SPACE RELATIONS IN A SMALL ARCHIVE
By Michael Langmyer, Preserve WV AmeriCorps
The term archive is associated with large square rooms and extensive wall length and height, a room with halls and corridors that seems endless in capacity. These are places like the National Archive in Washington D.C., the Smithsonian Institute, or the British Museum of Natural History. These three are major examples of what a large archive might be, but most towns, cities, businesses, and non-profits have an archive to manage. These institutions do not have the unlimited space that the larger museums and conservation centers have, and must take actions based on those limits in available space. Those actions are made every day by the people who work in small archives so that objects of value can be held in those institutions. There are four in total that can help maximize the storage capacity of an archive. The purpose of these four points is to make every inch of space count with the storage of items. I will base all examples from my work in the Historic Shepherdstown Commission’s archive.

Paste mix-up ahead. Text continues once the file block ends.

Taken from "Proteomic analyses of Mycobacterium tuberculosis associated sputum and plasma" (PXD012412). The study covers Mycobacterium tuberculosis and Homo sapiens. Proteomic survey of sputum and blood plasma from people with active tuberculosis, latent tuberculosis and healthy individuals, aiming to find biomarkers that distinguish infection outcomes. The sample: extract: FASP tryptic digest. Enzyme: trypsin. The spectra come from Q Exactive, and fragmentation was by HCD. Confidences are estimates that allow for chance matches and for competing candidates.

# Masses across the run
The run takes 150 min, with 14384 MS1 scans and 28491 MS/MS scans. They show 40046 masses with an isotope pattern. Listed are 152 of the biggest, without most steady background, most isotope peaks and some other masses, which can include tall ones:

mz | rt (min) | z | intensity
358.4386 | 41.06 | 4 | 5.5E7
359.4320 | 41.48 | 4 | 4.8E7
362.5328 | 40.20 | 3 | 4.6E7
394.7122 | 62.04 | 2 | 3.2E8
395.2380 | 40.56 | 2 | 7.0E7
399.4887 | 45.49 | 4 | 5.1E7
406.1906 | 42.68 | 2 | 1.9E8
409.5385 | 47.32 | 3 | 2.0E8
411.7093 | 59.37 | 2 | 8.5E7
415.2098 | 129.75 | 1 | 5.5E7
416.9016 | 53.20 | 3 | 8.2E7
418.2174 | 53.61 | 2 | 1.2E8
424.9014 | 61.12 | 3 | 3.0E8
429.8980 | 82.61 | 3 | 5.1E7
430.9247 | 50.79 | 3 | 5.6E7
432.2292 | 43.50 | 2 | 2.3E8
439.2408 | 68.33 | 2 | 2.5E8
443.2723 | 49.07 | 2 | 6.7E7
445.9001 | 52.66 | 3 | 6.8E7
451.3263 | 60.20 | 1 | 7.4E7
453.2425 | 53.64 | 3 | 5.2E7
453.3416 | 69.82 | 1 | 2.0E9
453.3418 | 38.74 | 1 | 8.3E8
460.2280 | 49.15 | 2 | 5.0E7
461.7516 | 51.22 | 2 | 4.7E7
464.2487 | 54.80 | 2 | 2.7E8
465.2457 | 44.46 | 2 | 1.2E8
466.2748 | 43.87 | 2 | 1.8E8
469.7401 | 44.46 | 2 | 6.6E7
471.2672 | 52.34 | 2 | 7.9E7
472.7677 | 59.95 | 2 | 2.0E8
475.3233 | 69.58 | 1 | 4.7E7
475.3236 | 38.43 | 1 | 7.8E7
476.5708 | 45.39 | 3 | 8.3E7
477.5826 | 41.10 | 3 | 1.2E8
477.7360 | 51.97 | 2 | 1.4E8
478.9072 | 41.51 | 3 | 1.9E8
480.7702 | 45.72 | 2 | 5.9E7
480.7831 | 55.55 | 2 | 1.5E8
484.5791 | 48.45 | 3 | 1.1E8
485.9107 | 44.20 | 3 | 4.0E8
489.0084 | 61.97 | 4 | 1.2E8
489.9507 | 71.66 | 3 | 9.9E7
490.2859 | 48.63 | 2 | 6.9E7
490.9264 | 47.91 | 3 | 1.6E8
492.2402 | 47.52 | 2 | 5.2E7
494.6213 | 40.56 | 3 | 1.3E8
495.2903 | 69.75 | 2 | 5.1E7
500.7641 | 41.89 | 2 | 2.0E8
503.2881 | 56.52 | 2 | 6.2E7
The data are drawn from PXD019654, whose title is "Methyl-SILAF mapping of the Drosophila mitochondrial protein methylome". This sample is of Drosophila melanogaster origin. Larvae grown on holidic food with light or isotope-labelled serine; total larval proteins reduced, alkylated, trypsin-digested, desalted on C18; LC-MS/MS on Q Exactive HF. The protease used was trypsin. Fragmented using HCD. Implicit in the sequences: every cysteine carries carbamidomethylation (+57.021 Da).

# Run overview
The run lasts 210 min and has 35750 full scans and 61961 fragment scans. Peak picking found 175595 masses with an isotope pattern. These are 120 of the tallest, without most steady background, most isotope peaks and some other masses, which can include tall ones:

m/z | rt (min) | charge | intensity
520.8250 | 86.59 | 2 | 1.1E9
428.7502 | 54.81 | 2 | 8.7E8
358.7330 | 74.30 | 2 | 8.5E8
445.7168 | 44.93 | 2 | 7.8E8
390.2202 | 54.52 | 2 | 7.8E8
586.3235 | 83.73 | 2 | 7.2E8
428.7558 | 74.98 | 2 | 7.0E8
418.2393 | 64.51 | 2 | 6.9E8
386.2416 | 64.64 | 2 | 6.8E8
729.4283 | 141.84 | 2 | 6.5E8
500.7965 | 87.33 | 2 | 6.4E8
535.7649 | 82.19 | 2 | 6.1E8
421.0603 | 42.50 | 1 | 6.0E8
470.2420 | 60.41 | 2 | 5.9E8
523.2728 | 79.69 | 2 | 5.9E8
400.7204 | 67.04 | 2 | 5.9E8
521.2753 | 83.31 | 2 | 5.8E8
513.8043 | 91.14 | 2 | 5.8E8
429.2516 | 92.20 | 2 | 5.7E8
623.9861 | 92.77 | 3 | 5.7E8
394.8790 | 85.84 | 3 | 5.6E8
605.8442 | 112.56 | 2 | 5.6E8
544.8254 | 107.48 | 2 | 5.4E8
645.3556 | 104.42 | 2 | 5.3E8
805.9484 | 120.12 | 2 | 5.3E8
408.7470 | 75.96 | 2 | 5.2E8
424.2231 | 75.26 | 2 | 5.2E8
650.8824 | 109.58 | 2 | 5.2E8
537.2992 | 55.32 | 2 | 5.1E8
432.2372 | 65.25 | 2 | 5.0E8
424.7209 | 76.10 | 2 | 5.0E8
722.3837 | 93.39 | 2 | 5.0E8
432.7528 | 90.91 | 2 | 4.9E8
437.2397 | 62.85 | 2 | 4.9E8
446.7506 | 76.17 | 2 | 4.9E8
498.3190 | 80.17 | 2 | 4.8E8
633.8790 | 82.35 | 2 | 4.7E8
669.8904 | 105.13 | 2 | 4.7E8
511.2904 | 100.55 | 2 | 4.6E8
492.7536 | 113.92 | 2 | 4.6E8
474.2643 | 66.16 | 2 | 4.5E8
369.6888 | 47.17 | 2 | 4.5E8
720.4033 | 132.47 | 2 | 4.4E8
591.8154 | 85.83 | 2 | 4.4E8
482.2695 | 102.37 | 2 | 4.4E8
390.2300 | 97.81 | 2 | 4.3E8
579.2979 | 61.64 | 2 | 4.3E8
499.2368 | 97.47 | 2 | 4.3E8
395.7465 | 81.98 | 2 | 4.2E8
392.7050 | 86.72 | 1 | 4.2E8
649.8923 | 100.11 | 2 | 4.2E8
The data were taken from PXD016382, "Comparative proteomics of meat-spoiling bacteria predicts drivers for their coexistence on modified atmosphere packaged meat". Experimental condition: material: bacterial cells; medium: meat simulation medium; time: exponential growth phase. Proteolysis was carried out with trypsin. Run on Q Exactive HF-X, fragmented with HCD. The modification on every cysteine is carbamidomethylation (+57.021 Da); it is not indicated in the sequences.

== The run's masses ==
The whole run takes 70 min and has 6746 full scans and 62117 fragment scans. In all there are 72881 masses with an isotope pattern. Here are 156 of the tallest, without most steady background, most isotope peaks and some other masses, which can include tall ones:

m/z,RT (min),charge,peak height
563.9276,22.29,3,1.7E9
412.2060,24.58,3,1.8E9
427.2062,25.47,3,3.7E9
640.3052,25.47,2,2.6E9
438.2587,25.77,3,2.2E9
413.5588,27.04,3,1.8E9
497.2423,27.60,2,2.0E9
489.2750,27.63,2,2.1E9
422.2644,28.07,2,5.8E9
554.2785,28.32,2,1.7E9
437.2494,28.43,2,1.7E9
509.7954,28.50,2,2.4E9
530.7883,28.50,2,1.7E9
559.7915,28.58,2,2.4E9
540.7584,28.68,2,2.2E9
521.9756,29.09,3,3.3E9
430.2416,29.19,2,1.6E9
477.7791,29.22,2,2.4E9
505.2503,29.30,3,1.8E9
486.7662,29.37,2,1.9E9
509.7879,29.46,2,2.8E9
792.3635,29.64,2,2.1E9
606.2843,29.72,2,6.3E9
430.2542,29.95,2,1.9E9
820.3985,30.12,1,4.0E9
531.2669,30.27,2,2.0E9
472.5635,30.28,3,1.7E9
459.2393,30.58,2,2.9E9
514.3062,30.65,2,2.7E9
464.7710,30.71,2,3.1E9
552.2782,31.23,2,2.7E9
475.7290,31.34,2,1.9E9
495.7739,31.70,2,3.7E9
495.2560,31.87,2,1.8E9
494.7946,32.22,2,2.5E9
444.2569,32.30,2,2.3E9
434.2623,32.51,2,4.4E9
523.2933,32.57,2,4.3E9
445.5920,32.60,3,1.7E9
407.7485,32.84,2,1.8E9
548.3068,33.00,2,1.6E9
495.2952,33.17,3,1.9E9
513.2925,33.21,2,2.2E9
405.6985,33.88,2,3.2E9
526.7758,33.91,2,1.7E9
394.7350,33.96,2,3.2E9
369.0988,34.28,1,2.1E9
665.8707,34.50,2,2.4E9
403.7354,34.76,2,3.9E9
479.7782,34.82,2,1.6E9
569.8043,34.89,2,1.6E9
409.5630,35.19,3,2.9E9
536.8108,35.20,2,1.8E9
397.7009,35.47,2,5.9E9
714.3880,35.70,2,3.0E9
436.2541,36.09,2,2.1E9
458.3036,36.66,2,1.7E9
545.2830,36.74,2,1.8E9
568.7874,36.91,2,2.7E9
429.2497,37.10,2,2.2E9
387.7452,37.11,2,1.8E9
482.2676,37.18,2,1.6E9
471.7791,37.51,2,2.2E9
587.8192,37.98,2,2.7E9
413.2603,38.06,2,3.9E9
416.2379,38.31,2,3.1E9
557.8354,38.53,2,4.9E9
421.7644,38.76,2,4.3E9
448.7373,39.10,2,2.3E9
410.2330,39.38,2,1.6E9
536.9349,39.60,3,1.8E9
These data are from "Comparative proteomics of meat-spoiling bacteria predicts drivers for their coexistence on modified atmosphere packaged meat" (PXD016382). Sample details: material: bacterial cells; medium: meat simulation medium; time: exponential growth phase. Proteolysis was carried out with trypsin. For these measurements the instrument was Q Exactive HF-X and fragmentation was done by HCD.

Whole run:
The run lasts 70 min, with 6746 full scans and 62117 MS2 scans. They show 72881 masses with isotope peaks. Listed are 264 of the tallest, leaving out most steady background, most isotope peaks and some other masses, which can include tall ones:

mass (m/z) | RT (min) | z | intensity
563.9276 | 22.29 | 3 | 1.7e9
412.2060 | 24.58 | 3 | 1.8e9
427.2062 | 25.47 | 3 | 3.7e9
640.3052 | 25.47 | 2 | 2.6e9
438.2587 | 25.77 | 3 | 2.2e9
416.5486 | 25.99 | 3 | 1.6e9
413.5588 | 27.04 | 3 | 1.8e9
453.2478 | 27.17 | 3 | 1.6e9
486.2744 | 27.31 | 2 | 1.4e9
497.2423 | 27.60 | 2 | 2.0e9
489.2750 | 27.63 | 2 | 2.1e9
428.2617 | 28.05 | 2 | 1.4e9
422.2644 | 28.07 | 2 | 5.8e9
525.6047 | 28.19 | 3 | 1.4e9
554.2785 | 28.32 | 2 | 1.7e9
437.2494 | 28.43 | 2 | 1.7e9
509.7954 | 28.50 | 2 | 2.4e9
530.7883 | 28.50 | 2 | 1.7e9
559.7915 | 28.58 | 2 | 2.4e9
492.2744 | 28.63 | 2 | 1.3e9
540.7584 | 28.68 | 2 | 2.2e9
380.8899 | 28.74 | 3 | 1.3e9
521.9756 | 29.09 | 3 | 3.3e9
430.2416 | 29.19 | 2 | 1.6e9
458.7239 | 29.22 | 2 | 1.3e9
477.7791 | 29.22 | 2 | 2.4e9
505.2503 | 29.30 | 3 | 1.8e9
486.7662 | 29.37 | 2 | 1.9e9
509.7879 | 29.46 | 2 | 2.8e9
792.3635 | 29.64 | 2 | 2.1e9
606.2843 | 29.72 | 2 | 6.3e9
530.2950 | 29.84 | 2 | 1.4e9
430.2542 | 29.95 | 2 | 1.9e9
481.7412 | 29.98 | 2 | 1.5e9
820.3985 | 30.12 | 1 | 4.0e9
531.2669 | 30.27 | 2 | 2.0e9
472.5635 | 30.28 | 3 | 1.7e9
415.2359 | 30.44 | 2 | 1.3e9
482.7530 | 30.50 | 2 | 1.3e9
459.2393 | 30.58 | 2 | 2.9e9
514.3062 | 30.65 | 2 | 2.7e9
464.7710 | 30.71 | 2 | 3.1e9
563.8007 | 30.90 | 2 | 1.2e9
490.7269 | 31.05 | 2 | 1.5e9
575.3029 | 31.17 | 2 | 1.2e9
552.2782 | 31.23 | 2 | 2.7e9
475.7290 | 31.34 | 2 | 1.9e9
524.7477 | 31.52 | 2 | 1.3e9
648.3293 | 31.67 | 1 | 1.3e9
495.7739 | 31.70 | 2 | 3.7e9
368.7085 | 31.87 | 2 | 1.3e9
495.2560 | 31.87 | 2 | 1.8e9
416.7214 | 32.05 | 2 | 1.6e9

The first action to take in conserving space is the organization of the collections and the physical archive. The layout of the archive can be done any way imaginable. A typical archive has shelves, either metal or wood, filing cabinets, pull out drawers, and archival boxes scattered throughout. With these materials in hand, two or three of the four walls covered with metal or wooden shelves. Whatever space is left will be dedicated to any filing cabinets or other forms of storage. There should be a small spaced saved for supply shelf in your archive as well. This does not need to be large, but can hold everything that you would need to run an archive. The archive at the Historic Shepherdstown Commission has seven metal shelves on three different walls with three filing cabinets sandwiched into three small spaces around those shelves. One of those shelves, as I mentioned above, is dedicated to storage of office materials. The other six shelves are to hold historical objects.